#6 – Mr. HydeChris Zorich played angry. As a senior in 2003, Julius Jones ran angrily. So too did Jerome Bettis, Tony Brooks, and Marc Edwards during their Irish careers. Tom Zbikowski returned punts with what bordered on hatred for whatever was in front of him each time he fielded the ball. That playing style is what coaches look for in a player and it's always endeared me to a competitor in any sport (Ben Hansbrough played with anger for Notre Dame's basketball team last year), regardless of his success level.
Top Five Guys that Played with Anger on the 2011 Irish:
Aaron Lynch – A few too many penalties for unsportsmanlike conduct (when you can't remember if it's four or five, that's a bad sign), but Lynch's on field persona will allow him to reach greatness under the Dome. Next year's goal: to fight through the echo of the whistle rather than a full two seconds after.
Michael Floyd – Seems to relish pushing opponents to and through the sidelines on downfield block…
Jonas Gray – Combined a bull in the china shop approach with quick feet and desire. The final necessary yard was usually his…
Chris Watt – A true mauler who will combine with Zack Martin to form one of the best left sides in college football next fall…
Jamoris Slaughter – If everyone hit like Slaughter, opposing tight ends wouldn't have roamed the middle of the Irish defense with impunity this season…
#7 – Double WhoopsBrian Kelly's first Notre Dame team averaged just 4.46 penalties per game in 2010 (only six teams committed fewer), losing an average of 40.5 yards per game in the process. Though turnovers were the root cause of Notre Dame's 0-2 start this fall, penalties played a role as well with the Irish committing 5 in the first 1.5 quarters of the South Florida matchup. They were assessed 17 penalties in the first two games including five personal fouls, three of which were post-action penalties.
At season's end, head coach Brian Kelly's crew finished with 6.5 penalties per game (60.75 penalty yards) – only 28 teams lost more yards per game due to penalty.
Relevance? The Champs Sports Bowl could be a flag-fest, as Jimbo Fisher's Florida State team committed a whopping 8.17 penalties per game (the most often penalized team in the nation) for nearly 70 yards per game (118th of 120).
Both Fisher and Kelly are in their second seasons at the helm.
#8 – Sack-Streak Relevance?Notre Dame's offensive line didn't allow a sack in October, a stretch that included a matchup vs. USC, the Trojans finishing 28th nationally in total sacks. November, a month played without the services of starting center Braxston Cave (who remains out for the bowl game), offered the polar opposite, with Maryland (37th nationally) sacking quarterback Tommy Rees three times and Stanford (6th) taking down Rees and backup Andrew Hendrix a whopping five.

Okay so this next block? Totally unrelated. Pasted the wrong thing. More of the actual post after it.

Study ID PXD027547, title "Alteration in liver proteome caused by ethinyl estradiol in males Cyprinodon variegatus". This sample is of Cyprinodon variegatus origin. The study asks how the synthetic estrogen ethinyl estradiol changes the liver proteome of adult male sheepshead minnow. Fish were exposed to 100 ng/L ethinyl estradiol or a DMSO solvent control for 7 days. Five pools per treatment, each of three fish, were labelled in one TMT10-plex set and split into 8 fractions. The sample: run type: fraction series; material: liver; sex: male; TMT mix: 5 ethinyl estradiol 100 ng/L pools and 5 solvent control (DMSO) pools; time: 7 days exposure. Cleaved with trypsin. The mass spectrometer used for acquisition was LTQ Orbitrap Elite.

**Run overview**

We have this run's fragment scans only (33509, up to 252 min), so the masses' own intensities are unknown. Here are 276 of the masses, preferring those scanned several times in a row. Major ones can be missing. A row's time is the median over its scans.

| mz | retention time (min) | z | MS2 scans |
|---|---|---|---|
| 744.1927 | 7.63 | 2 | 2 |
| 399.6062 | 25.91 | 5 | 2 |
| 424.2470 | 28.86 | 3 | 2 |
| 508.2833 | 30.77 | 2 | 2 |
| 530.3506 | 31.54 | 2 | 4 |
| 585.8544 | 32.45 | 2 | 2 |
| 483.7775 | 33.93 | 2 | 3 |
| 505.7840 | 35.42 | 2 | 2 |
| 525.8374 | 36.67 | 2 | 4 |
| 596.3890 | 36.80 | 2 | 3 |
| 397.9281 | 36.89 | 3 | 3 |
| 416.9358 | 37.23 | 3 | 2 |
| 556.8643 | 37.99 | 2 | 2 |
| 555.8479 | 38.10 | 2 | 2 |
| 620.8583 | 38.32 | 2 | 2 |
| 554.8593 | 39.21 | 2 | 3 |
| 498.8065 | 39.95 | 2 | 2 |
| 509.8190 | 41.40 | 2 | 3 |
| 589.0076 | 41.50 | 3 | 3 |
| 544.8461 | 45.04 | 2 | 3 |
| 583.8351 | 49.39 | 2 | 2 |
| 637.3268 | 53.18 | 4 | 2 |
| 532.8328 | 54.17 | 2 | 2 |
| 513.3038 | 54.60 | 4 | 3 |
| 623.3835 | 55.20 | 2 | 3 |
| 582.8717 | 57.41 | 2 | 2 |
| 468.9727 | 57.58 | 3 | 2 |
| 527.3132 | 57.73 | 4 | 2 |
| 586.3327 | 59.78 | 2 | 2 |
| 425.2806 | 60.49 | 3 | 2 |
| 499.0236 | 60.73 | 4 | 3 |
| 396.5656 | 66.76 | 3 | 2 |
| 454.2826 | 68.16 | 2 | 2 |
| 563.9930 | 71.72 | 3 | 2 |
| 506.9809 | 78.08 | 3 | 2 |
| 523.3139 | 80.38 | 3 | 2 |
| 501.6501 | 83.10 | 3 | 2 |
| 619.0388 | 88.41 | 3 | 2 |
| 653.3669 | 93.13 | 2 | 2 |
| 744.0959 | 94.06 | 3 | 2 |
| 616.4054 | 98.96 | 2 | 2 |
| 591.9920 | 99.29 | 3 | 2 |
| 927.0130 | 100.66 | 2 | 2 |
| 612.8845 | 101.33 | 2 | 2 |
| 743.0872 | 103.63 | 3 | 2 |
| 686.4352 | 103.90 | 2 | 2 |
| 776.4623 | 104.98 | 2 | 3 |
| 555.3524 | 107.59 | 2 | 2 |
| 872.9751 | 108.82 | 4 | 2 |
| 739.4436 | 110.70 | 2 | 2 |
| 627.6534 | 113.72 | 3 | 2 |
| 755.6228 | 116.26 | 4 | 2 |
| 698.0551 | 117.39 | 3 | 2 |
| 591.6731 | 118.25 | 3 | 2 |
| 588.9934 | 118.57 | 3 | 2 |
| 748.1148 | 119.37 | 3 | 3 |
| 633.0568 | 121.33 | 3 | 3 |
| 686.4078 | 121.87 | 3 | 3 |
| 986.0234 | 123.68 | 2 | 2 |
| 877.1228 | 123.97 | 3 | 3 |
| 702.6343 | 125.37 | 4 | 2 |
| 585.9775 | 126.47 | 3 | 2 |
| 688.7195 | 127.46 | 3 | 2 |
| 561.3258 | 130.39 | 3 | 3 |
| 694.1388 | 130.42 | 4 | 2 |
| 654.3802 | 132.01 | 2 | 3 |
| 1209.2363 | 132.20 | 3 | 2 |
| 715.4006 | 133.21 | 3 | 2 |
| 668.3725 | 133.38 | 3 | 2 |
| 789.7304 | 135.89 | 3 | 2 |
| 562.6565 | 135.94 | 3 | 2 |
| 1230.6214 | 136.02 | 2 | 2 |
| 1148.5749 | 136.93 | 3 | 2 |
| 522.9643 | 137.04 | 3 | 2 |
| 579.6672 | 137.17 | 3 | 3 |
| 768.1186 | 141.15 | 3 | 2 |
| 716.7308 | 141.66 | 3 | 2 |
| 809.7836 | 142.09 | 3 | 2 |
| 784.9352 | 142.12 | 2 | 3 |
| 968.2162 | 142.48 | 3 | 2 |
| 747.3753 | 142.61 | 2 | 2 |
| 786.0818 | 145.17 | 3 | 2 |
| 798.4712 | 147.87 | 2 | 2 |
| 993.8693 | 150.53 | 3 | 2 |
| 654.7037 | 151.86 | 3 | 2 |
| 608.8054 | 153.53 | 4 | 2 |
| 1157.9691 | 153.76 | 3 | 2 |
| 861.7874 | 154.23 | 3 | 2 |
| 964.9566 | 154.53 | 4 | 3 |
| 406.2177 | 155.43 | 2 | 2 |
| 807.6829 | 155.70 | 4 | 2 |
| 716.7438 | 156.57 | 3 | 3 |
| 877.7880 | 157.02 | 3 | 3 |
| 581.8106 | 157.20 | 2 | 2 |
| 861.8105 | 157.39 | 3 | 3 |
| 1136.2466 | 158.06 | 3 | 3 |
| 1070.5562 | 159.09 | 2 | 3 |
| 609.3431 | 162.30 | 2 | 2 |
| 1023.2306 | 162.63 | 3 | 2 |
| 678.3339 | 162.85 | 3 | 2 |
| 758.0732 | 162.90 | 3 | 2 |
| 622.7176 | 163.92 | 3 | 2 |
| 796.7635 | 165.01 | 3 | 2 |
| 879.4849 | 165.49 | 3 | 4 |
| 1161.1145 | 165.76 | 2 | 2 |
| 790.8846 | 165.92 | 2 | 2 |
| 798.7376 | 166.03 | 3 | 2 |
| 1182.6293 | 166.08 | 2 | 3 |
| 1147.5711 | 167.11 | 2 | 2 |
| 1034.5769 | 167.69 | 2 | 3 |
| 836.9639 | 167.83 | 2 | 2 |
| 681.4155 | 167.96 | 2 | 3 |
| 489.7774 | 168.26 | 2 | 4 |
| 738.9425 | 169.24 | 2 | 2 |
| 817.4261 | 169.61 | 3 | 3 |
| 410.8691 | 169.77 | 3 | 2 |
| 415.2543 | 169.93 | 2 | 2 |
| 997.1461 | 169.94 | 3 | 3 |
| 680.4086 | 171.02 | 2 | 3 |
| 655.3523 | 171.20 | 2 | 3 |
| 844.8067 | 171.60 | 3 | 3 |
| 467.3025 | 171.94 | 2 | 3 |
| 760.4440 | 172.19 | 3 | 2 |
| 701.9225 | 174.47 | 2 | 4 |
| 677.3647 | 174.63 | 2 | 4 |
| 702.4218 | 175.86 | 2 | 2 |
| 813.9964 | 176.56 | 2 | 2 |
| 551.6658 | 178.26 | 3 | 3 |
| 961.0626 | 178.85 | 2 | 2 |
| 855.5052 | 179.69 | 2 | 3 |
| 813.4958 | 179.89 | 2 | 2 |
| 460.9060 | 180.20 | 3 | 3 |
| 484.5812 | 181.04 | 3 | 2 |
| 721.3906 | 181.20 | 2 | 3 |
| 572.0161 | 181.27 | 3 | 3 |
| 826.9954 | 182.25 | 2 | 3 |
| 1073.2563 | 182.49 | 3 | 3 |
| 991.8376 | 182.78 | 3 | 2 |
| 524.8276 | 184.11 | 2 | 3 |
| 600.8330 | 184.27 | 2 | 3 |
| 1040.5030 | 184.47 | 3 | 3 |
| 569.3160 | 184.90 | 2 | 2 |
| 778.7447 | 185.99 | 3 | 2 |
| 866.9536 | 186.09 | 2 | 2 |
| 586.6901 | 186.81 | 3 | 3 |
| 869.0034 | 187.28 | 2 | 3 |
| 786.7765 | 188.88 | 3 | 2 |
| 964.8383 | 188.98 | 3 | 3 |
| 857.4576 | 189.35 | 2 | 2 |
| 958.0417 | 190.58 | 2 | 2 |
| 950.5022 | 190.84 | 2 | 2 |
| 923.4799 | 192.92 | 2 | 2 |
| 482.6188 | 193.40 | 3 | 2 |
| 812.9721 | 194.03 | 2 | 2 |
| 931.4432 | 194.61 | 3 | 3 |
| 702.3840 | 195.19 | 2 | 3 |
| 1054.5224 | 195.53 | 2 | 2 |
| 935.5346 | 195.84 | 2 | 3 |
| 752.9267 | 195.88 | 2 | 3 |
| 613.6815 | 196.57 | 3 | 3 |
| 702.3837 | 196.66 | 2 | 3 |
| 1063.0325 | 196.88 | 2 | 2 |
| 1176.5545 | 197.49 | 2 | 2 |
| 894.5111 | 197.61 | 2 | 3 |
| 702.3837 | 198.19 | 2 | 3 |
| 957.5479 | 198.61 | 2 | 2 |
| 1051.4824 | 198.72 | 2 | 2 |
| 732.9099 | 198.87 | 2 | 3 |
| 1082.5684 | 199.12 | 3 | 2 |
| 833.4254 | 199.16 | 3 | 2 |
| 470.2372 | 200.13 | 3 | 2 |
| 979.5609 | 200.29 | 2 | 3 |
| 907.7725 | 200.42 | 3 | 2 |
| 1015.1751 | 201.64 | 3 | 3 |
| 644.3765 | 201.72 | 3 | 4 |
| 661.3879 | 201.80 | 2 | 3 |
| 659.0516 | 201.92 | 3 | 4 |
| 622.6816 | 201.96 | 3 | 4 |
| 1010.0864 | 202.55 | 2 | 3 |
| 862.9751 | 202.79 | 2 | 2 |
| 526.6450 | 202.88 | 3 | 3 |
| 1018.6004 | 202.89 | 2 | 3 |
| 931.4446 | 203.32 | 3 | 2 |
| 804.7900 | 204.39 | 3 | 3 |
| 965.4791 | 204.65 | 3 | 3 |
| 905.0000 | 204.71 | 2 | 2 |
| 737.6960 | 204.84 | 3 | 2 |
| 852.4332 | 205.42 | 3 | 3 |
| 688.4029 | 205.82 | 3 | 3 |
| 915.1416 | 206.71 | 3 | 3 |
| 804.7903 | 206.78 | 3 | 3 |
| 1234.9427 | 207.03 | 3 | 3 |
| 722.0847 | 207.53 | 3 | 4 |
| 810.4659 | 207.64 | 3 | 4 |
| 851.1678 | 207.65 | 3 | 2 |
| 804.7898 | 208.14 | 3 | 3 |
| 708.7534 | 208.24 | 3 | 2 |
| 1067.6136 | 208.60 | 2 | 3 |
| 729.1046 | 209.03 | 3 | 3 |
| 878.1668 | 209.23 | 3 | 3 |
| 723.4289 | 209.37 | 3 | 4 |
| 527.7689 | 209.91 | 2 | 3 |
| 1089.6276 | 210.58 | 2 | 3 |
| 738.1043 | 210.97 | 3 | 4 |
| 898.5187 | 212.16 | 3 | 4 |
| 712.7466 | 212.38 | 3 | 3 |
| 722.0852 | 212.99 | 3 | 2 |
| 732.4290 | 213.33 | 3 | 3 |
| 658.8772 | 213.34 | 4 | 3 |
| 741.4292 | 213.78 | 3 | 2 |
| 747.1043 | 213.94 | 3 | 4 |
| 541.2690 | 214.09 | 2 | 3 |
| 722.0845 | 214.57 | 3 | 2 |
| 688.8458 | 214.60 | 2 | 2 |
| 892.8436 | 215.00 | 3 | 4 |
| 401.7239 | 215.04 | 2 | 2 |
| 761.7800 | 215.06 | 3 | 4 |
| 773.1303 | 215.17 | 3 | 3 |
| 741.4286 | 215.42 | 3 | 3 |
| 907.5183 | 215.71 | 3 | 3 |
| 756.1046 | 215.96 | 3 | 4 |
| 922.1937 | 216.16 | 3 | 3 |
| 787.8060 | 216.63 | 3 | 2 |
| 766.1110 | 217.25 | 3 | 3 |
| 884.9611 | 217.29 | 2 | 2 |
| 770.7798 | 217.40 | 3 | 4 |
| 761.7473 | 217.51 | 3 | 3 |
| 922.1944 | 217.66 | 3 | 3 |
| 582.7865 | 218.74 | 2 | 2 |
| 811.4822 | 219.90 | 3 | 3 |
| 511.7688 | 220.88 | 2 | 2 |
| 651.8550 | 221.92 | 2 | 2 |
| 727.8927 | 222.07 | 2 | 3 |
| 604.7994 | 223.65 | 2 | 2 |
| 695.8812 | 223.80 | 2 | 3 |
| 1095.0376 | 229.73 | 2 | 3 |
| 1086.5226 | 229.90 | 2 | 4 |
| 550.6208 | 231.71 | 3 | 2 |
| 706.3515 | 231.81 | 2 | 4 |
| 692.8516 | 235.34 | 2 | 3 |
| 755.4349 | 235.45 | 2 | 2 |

South Florida (T-4th) Pittsburgh (T-4th) and Michigan State (9th) also sacked Rees (and Dayne Crist), the latter pair forcing Rees fumbles in the process. Purdue (72), Air Force (93), Navy (112) failed to do so as part of the aforementioned October streak. Nor did Boston College (114) or Wake Forest (115).
Sensing a pattern? Opponents with the four best pass rushing crews were able to get to Rees, compiling 13 sacks while forcing and recovering two fumbles. Teams with a poor pass rush (Purdue, Air Force, Navy, BC, and Wake Forest) did not.
Florida State ranks 9th nationally with three sacks per game. With Cave still out, the Irish front wall awaits a challenge from the athletic Seminoles front.
#9 – Back At Ya…Notre Dame finished 79th in the nation, posting just 20 sacks. Six of those sacks (30 percent) occurred vs. Pittsburgh – the Panthers suffered the most sacks in the nation, 57. (For the sake oft-referenced, that's the exact total suffered by Notre Dame in the oft-referenced 2007 debacle, a program record.)
Defensive coordinator Bob Diaco's defense posted 27 sacks last fall, a four-year program high. Strange but true fact regarding the number: just three occurred during the team's four-game winning streak to conclude the season.
Conversely (and predictably), the Irish defense fared well this season when it applied pressure, sacking opposing quarterbacks 17 times in eight wins and just three times in four losses – with no takedowns vs. USC or Stanford (two of the nation's seven least-sacked offenses).
Florida State's offensive line surrendered 36 sacks this season – nearly three times more than did the Irish front, and a number that would rank (as a point of reference) as the third-highest at Notre Dame since the millennium (2007 and 2002).
The Seminoles have a far stronger pass rush than the Irish – but Notre Dame's could have a greater impact on the game's outcome in Orlando thanks to a leaky FSU front.
#10 – Playing the PoniesFlorida State allowed just over 15 points per game and only 23 touchdowns over 12 contests. Notre Dame yielded a shade less than 21 points per outing, surrendering 31 scores, though just eight of those were rushing touchdowns, tied for the 5th-lowest total in the nation…with Florida State.
FSU allows an inordinate number of sacks…Notre Dame commits an inexcusable number of turnovers…Both teams are heavily penalized…the Seminoles average just 3.5 yards per rush…the Irish held nine of 12 foes nearly a full yard below their per carry average…
I'm not sure who'll win or by how much, but if you're headed to Vegas or have a shady acquaintance at the neighborhood bar – or if you just like to illegally gamble – you might consider the game score falling under the 46.5 listed total.